On another night, we went out giving meals to people in need we found on the street. We found a lady named Eloise whose eyes lit up when I told her we had a gift for her in the name of Jesus. My Spanish is minimal, but I could tell she wanted prayer for someone in the home who was ill. They brought out a man in a wheelchair named Juan Renee who had a brain tumor and could not walk or talk or eat solid food. We prayed over him, asking that he would be healed and the name of Jesus be glorified in him and through him.
We built benches and tables and painted and tiled a kitchen at the camp. One team member spent days repairing a tractor axle.
And through it all, the Holy Spirit was present in power in our team and in that church. Prayers were answered in powerful and glorious ways. I felt and knew I was exactly when and where I should be –in the center of God’s will.
As I shared with Bethany Noriega one day near the end of the trip my lament that, from what I could see, the church in the United States had become sleepy and lazy and tired. The contrast between what I saw at home and in Peru was startling to me. Bethany, who had by this time become like a trusted and treasured friend and sister to me, told me gently but directly that all that I had seen during my time in Iquitos would not have been possible without the prayers and support of the church in the United States. In much the same way you support Kinship Radio, Genesis Church is a ministry supported by people and churches just like you.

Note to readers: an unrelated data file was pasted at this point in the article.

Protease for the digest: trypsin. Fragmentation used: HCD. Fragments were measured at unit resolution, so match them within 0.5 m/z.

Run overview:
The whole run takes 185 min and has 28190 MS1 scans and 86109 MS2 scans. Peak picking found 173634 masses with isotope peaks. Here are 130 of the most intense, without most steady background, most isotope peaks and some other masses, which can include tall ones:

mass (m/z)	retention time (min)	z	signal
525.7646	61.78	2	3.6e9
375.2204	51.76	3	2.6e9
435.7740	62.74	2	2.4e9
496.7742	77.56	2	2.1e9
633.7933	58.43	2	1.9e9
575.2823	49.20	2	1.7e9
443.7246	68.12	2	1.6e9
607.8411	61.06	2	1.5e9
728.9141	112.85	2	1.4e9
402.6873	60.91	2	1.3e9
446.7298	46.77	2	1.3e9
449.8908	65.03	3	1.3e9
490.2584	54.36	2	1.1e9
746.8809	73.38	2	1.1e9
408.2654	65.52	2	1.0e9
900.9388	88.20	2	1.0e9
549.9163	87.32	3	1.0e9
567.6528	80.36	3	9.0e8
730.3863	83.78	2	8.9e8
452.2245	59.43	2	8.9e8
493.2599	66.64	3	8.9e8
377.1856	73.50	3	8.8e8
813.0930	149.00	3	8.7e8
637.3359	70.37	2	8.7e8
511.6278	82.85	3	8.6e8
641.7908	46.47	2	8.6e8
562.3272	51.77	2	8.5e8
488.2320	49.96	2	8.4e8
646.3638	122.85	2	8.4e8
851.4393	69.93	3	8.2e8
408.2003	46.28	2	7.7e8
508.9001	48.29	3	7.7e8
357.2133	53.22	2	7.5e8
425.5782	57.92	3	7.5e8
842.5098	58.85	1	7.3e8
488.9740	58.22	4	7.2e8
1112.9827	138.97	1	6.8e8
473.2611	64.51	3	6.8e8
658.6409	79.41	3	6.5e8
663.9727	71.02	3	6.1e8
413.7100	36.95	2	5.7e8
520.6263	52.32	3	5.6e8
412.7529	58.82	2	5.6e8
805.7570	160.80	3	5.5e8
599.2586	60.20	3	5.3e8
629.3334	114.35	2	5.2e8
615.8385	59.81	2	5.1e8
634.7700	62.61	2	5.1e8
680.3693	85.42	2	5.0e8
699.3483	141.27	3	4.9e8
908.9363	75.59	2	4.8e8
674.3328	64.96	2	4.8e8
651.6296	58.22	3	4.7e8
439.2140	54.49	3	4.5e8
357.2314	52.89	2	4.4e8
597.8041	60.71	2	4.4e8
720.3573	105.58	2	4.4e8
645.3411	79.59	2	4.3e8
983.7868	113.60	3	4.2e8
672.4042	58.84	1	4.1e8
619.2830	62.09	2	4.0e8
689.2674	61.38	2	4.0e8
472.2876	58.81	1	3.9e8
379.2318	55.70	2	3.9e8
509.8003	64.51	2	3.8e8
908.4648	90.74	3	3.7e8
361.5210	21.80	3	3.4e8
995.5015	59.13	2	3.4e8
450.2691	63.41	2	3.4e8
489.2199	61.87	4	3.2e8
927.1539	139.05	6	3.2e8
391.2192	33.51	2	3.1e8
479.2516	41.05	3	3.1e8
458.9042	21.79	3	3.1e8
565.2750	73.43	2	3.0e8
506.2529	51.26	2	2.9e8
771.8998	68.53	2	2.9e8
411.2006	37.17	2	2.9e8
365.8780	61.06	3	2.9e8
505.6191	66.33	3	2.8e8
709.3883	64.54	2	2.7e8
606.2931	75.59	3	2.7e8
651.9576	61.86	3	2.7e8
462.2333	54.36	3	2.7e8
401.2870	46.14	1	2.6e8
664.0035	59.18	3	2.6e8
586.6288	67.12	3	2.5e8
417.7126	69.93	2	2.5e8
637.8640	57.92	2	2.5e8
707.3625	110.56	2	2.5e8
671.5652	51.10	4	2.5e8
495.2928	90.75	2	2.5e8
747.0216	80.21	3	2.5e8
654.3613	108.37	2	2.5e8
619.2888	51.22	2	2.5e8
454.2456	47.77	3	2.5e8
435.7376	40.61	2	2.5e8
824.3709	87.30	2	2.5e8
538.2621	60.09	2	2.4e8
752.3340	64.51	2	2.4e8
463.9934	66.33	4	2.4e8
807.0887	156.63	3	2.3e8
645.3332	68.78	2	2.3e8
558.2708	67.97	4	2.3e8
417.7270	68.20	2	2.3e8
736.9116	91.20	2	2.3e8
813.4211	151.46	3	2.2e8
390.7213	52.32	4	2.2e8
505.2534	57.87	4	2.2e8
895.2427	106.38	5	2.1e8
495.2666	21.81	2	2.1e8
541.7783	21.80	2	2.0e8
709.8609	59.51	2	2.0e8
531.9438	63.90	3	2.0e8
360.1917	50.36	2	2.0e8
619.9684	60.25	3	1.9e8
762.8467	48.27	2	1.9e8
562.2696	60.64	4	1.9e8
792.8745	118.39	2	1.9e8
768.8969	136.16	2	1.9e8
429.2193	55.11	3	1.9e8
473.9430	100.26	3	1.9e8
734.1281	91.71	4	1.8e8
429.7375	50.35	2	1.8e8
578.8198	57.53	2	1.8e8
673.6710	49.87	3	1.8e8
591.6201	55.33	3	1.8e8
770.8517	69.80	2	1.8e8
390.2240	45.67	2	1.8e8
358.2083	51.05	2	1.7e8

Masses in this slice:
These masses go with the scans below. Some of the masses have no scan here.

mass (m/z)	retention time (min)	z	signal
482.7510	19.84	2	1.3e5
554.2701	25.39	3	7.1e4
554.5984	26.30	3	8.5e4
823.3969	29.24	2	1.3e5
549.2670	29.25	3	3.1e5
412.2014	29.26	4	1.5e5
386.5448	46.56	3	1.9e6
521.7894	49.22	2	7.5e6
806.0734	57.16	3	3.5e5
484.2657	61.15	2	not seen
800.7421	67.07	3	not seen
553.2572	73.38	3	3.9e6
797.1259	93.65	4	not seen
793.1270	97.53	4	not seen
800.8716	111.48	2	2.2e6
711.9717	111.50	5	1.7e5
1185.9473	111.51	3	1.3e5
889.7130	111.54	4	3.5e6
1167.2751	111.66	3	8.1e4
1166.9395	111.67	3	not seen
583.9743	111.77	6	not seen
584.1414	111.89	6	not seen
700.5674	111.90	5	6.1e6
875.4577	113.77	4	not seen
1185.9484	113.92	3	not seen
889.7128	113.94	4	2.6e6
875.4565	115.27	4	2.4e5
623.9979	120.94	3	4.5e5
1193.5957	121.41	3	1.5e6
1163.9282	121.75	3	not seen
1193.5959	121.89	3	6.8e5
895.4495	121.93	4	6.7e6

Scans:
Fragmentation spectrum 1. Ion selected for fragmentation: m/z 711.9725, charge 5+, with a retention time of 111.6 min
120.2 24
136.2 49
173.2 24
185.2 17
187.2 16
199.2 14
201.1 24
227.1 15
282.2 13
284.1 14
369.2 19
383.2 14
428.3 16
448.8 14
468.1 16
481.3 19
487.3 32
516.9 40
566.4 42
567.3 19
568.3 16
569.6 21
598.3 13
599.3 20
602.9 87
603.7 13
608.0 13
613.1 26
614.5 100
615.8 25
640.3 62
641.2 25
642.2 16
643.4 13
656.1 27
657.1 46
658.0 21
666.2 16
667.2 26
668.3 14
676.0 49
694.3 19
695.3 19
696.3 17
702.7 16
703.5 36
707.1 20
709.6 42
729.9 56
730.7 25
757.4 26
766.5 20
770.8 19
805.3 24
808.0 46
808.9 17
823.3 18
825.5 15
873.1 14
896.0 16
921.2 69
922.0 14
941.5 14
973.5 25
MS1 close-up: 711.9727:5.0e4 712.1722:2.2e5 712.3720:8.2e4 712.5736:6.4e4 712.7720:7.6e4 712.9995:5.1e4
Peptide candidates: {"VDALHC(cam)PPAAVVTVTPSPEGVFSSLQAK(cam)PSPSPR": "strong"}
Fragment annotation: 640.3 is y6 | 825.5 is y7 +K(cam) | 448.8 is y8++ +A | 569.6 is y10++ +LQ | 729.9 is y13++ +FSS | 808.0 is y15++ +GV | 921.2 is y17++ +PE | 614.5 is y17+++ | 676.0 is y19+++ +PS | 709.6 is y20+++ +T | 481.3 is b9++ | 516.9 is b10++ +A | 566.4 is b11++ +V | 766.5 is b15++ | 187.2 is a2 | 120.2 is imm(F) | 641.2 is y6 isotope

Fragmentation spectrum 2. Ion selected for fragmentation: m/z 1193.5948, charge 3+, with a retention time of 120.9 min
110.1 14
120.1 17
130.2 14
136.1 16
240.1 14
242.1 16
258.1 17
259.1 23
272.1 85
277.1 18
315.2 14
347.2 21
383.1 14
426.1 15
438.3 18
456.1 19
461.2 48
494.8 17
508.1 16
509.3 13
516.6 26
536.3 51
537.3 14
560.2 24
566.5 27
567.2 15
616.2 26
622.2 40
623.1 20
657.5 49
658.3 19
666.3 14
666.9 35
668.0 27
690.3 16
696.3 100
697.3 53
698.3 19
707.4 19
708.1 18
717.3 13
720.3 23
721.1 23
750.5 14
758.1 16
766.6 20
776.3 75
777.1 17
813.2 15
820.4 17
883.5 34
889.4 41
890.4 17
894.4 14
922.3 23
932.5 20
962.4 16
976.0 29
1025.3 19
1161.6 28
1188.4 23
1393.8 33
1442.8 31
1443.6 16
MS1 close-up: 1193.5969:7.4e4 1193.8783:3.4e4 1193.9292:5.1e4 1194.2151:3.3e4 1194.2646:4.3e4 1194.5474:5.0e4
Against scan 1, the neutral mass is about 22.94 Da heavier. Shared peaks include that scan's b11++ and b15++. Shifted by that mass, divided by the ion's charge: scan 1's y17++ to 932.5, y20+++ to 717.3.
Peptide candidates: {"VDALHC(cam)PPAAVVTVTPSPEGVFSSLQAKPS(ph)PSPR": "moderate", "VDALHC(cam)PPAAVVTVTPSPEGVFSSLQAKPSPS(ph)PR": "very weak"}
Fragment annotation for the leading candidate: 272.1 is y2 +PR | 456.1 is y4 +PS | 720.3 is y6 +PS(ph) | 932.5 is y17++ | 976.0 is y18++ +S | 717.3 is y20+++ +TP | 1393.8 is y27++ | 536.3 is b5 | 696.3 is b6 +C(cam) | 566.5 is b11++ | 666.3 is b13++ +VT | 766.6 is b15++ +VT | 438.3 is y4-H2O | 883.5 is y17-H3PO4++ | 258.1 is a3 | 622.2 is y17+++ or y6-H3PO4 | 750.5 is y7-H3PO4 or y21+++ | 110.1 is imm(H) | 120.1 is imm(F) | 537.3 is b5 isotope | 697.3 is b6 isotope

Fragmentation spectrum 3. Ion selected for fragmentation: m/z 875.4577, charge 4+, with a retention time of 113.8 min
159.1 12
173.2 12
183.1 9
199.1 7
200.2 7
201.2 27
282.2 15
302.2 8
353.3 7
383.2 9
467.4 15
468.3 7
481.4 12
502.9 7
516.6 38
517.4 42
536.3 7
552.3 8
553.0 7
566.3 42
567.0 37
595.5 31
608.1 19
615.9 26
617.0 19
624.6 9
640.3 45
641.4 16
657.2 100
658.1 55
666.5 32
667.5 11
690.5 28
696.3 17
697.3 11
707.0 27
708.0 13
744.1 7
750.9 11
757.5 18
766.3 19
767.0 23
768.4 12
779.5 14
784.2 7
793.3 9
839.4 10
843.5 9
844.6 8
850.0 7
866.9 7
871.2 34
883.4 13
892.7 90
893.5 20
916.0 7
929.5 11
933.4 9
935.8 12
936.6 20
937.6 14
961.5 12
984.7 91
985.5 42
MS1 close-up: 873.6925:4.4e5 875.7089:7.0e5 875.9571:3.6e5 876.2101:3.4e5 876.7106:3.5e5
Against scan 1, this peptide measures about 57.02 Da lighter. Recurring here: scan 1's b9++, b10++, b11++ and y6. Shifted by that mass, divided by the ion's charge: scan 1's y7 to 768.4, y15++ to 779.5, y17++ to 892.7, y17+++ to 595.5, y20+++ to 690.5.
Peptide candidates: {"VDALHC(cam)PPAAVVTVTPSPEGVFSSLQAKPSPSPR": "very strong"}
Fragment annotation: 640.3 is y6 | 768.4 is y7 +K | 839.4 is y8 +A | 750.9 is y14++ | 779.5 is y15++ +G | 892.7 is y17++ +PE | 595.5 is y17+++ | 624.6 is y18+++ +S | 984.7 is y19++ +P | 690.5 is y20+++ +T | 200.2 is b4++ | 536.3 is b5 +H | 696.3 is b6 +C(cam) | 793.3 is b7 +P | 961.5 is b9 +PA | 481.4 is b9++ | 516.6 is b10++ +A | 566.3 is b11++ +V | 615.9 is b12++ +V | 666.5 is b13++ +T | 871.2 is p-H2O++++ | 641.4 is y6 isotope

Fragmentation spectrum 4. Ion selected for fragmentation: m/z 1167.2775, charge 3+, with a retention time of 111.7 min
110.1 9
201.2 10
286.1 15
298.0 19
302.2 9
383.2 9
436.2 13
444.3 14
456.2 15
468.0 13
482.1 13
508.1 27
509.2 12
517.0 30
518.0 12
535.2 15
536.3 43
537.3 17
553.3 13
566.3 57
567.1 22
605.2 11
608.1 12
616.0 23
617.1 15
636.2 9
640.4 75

And my heart was wrecked as I realized that the most dangerous place of all was the part of me that would bite and devour brothers and sisters in Christ in my own land and neighborhood because not all of them measured up to standards that came not from our Lord, but from a part of me that is no better than the Pharisee who thanked God that he was not like the tax collector who beat his chest before the altar of the LORD in Luke 18:9-14.
“For the whole law can be summed up in this one command: “Love your neighbor as yourself.” But if you are always biting and devouring one another, watch out! Beware of destroying one another.” (NLT)
Photo by author. Sunrise in the jungle. The building to the left houses the generators and workshop for the camp. The road in the center is sand. It’s about three miles through the jungle on this road to the nearest paved road. The structure in the tree is not a kid’s tree-fort, but the water tank for the house. The vehicle in the right corner is a heavy-duty, 250cc motorcycle-based “mule” that’s used like a pickup.